DATE: 4/07/2004 10:56:00 AM
The Meaning of Faith - John Kerry's recent misrepresentation of Catholic doctrine regarding the sanctity of human life has started quite a good internet discussion on the subject of faith and politics. Hugh Hewitt enters the fray with a column on Kerry's catechism of convenience. Carson Holloway, writing in National Review, says that Kerry deserves rebuke from the church on his recent statements.
This situation reinforces what I think is Kerry's most glaring weakness as a candidate, and as a politician - his almost total lack of personal conviction. John Kerry doesn't seem to believe in anything. The rationale behind his campaign isn't that he would be good for America, only different. Even his campaign slogan, "A New Direction for America" suggests the negative foundation upon which his campaign rests. He's saying 'I don't have any real ideas for America I can promote, but I'll be different from the guy that currently holds the office.' After spending decades in elected office, Senator Kerry has no record that he can use to help him. Such is the bitter fruit of political expediency.
So what does this have to do with faith?
Kerry's statements on his Catholicism and the "freedom of conscience for Catholics " doctrine that he has apparently created show that in faith as in politics, he wants to have it both ways. Kerry wants to be seen as religious without actually allowing his faith to impact his life or opinions. Catholic doctrine is very clear on the issue of abortion - it's a mortal sin. Kerry's absolute support of abortion rights, even to the point of voting against the ban on partial-birth abortions, goes against a major moral teaching of the faith he claims as his own.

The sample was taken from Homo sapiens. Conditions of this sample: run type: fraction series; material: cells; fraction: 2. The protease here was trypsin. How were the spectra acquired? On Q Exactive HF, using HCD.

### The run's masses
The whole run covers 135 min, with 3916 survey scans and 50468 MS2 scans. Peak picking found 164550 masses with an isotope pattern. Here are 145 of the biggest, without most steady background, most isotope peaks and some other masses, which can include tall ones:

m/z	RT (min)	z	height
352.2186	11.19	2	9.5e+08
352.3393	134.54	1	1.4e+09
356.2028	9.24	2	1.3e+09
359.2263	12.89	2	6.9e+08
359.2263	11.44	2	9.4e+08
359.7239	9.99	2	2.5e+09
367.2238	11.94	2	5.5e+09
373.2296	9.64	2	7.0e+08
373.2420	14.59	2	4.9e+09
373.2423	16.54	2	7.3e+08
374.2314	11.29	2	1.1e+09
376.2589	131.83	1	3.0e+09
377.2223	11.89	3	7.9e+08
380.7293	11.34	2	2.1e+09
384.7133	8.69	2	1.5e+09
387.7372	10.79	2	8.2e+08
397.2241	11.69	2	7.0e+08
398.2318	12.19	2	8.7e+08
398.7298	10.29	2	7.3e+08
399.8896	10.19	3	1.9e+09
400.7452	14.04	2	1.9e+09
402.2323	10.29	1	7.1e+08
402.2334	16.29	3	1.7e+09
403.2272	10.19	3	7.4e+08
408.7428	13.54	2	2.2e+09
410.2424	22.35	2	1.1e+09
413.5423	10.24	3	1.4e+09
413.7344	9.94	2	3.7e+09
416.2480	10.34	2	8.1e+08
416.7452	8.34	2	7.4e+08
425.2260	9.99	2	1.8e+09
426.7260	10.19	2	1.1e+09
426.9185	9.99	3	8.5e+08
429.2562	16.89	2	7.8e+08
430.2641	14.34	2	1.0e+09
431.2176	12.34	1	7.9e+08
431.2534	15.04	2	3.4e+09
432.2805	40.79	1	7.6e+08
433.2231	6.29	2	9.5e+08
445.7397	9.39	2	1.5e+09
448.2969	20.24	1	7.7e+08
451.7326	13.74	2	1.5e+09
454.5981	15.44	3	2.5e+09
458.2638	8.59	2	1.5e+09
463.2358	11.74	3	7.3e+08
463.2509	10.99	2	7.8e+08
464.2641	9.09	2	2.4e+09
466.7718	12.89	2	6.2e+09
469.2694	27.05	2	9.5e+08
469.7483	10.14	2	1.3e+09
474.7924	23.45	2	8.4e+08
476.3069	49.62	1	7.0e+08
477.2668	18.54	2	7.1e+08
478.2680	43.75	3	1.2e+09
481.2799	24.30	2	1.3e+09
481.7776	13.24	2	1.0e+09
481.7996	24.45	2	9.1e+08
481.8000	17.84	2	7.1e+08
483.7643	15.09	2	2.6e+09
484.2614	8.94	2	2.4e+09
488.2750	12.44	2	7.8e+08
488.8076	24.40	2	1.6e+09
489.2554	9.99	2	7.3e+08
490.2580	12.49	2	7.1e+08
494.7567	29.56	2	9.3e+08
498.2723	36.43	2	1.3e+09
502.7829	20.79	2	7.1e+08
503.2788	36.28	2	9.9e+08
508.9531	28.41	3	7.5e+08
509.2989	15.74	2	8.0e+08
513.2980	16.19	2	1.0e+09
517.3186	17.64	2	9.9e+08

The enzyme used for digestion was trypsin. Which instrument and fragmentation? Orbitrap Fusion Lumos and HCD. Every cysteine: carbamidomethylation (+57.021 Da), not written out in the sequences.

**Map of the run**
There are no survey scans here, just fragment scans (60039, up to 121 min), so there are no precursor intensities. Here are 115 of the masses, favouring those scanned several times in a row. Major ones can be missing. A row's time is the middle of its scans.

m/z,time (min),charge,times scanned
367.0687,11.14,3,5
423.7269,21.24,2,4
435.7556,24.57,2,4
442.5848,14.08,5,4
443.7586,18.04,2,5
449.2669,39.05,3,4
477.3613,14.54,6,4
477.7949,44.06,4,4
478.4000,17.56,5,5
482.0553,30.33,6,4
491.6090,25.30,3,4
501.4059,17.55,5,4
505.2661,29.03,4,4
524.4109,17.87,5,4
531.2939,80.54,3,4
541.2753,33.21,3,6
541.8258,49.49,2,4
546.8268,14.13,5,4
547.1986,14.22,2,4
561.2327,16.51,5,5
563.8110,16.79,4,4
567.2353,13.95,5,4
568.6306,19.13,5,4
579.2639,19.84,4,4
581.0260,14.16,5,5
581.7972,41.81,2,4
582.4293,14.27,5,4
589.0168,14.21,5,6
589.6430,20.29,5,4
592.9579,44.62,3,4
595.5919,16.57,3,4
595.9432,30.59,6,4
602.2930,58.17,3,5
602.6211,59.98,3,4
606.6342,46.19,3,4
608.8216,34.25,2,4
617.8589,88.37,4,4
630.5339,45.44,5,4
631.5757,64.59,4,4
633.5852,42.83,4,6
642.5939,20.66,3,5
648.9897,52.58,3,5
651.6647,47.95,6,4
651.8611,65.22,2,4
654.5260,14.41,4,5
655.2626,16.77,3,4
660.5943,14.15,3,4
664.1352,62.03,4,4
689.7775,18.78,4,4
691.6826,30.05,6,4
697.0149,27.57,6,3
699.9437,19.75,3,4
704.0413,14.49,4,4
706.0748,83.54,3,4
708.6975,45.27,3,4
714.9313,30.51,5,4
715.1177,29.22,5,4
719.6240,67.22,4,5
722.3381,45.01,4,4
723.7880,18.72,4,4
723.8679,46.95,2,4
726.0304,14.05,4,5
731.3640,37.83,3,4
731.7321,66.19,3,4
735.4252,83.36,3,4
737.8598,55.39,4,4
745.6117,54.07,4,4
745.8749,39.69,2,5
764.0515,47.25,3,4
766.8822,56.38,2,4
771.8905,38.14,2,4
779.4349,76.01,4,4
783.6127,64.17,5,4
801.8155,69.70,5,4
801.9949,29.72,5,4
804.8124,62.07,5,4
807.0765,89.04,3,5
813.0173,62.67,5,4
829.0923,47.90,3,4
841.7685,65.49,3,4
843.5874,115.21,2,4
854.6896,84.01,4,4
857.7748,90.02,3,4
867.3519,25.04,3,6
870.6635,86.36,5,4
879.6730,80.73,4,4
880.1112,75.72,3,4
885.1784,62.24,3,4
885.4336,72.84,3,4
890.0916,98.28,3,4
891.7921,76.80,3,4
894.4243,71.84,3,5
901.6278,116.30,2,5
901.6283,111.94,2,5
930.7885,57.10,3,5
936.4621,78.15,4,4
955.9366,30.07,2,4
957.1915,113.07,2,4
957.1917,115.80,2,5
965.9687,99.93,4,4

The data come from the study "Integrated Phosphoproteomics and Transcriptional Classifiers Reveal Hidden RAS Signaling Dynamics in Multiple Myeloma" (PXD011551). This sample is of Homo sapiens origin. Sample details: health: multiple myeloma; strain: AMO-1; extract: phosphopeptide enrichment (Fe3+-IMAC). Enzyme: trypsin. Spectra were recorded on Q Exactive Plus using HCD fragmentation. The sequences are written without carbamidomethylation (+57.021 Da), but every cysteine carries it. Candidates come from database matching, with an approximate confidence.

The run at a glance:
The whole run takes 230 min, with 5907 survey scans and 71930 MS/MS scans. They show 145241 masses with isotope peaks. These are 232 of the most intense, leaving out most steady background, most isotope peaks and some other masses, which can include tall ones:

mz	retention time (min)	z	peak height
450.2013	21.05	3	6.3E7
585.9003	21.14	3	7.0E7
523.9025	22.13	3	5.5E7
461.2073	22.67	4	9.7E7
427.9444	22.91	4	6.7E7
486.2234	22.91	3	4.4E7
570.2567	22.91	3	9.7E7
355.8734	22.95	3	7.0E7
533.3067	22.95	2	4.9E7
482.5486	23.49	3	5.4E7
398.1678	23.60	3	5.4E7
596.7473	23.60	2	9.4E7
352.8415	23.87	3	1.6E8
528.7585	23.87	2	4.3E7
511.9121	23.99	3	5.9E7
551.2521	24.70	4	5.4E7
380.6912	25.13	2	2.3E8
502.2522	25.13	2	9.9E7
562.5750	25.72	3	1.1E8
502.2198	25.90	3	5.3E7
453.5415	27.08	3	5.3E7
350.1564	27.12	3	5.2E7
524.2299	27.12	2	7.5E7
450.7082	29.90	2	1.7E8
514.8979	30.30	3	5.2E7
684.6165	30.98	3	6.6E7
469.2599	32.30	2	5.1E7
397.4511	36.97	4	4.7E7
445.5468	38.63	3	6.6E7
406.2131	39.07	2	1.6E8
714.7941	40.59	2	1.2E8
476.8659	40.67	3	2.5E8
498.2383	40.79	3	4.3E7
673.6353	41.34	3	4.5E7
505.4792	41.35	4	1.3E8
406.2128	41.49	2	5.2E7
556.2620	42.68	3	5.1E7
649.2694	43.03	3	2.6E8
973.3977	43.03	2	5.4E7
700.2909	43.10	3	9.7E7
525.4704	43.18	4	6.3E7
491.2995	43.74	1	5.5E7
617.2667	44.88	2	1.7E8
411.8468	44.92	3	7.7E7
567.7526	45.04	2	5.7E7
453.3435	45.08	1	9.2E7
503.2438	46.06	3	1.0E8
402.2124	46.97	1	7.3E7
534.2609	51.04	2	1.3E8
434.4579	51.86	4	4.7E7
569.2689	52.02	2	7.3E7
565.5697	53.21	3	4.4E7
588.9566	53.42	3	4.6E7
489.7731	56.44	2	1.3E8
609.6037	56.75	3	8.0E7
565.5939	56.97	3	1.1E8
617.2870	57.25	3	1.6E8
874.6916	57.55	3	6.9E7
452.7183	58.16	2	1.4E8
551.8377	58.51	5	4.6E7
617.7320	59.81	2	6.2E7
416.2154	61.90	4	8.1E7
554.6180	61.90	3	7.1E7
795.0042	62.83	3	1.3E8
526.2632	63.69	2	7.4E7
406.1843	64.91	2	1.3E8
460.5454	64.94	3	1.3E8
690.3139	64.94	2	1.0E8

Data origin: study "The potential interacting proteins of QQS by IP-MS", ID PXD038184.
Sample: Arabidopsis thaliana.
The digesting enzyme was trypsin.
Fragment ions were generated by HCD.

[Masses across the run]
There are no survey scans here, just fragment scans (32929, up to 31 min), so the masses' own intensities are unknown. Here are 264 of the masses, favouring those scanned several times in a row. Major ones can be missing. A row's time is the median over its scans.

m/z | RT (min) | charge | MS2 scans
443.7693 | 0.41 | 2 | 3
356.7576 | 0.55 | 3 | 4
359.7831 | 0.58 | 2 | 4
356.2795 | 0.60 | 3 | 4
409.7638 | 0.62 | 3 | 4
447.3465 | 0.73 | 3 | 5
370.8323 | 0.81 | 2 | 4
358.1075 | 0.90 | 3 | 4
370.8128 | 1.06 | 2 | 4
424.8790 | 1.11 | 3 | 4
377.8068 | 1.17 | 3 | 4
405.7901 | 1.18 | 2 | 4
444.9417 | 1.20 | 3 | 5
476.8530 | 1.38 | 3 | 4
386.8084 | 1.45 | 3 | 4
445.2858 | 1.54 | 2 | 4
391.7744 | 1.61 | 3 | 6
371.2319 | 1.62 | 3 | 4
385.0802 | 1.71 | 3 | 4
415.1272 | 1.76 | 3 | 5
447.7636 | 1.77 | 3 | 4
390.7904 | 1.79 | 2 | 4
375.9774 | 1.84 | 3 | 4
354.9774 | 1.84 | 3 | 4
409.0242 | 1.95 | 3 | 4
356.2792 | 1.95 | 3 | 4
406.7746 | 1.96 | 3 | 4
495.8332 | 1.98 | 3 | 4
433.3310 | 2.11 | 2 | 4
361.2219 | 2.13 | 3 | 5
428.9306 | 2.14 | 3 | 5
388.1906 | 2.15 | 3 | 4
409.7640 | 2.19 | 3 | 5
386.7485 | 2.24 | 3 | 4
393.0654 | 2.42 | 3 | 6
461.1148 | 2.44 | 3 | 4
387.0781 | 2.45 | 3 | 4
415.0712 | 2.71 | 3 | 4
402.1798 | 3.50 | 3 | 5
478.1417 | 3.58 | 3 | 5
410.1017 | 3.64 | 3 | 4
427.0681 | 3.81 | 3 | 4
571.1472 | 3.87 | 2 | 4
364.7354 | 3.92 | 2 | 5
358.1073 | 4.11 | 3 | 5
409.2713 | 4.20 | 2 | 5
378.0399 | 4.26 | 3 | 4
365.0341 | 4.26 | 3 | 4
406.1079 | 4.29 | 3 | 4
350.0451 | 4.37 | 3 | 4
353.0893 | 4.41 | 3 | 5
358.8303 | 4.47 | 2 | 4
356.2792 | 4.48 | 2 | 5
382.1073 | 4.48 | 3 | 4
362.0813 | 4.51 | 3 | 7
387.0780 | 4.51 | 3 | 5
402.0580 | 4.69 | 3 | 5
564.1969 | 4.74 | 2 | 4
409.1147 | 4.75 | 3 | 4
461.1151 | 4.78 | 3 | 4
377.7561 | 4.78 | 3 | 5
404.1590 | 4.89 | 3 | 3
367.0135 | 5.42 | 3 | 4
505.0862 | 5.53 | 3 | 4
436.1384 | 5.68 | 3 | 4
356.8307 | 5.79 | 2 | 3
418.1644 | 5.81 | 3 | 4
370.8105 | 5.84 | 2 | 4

Instead of just saying that he disagrees with Catholic teachings on this point and finding scripture or teachings to support his position, Kerry invents a doctrine to make himself right. The senator has something of a boundaries problem here - in Congress, he's allowed to write the laws. In religion, we're expected to obey them, even if that means giving up a personal belief or opinion.
John Kerry wants an easy faith. It seems he wants to go to church, take communion and most importantly, be seen as a religious person. If that's the case, though, he's picked the wrong religion. Christ didn't advocate the easy path, in fact He spoke against it. Christian writer C.S. Lewis once wrote the following:
I didn't go to religion to make me happy. I always knew a bottle of port would do that. If you want a religion to make you feel really comfortable, I certainly don't recommend Christianity. G.K. Chesterson said:
lf the Church marries the spirit of the age, she will soon become a widow.It's time for Kerry to realize that religion doesn't exist to make him happy, or comfortable, or to provide him with excellent opportunities to impress other people. The church also shouldn't sway with what society, or a particular politician, believes.
In short, Kerry can't parse faith, or take both sides of this particular issue. That may work in the Senate, but I wouldn't recommend such an approach with God.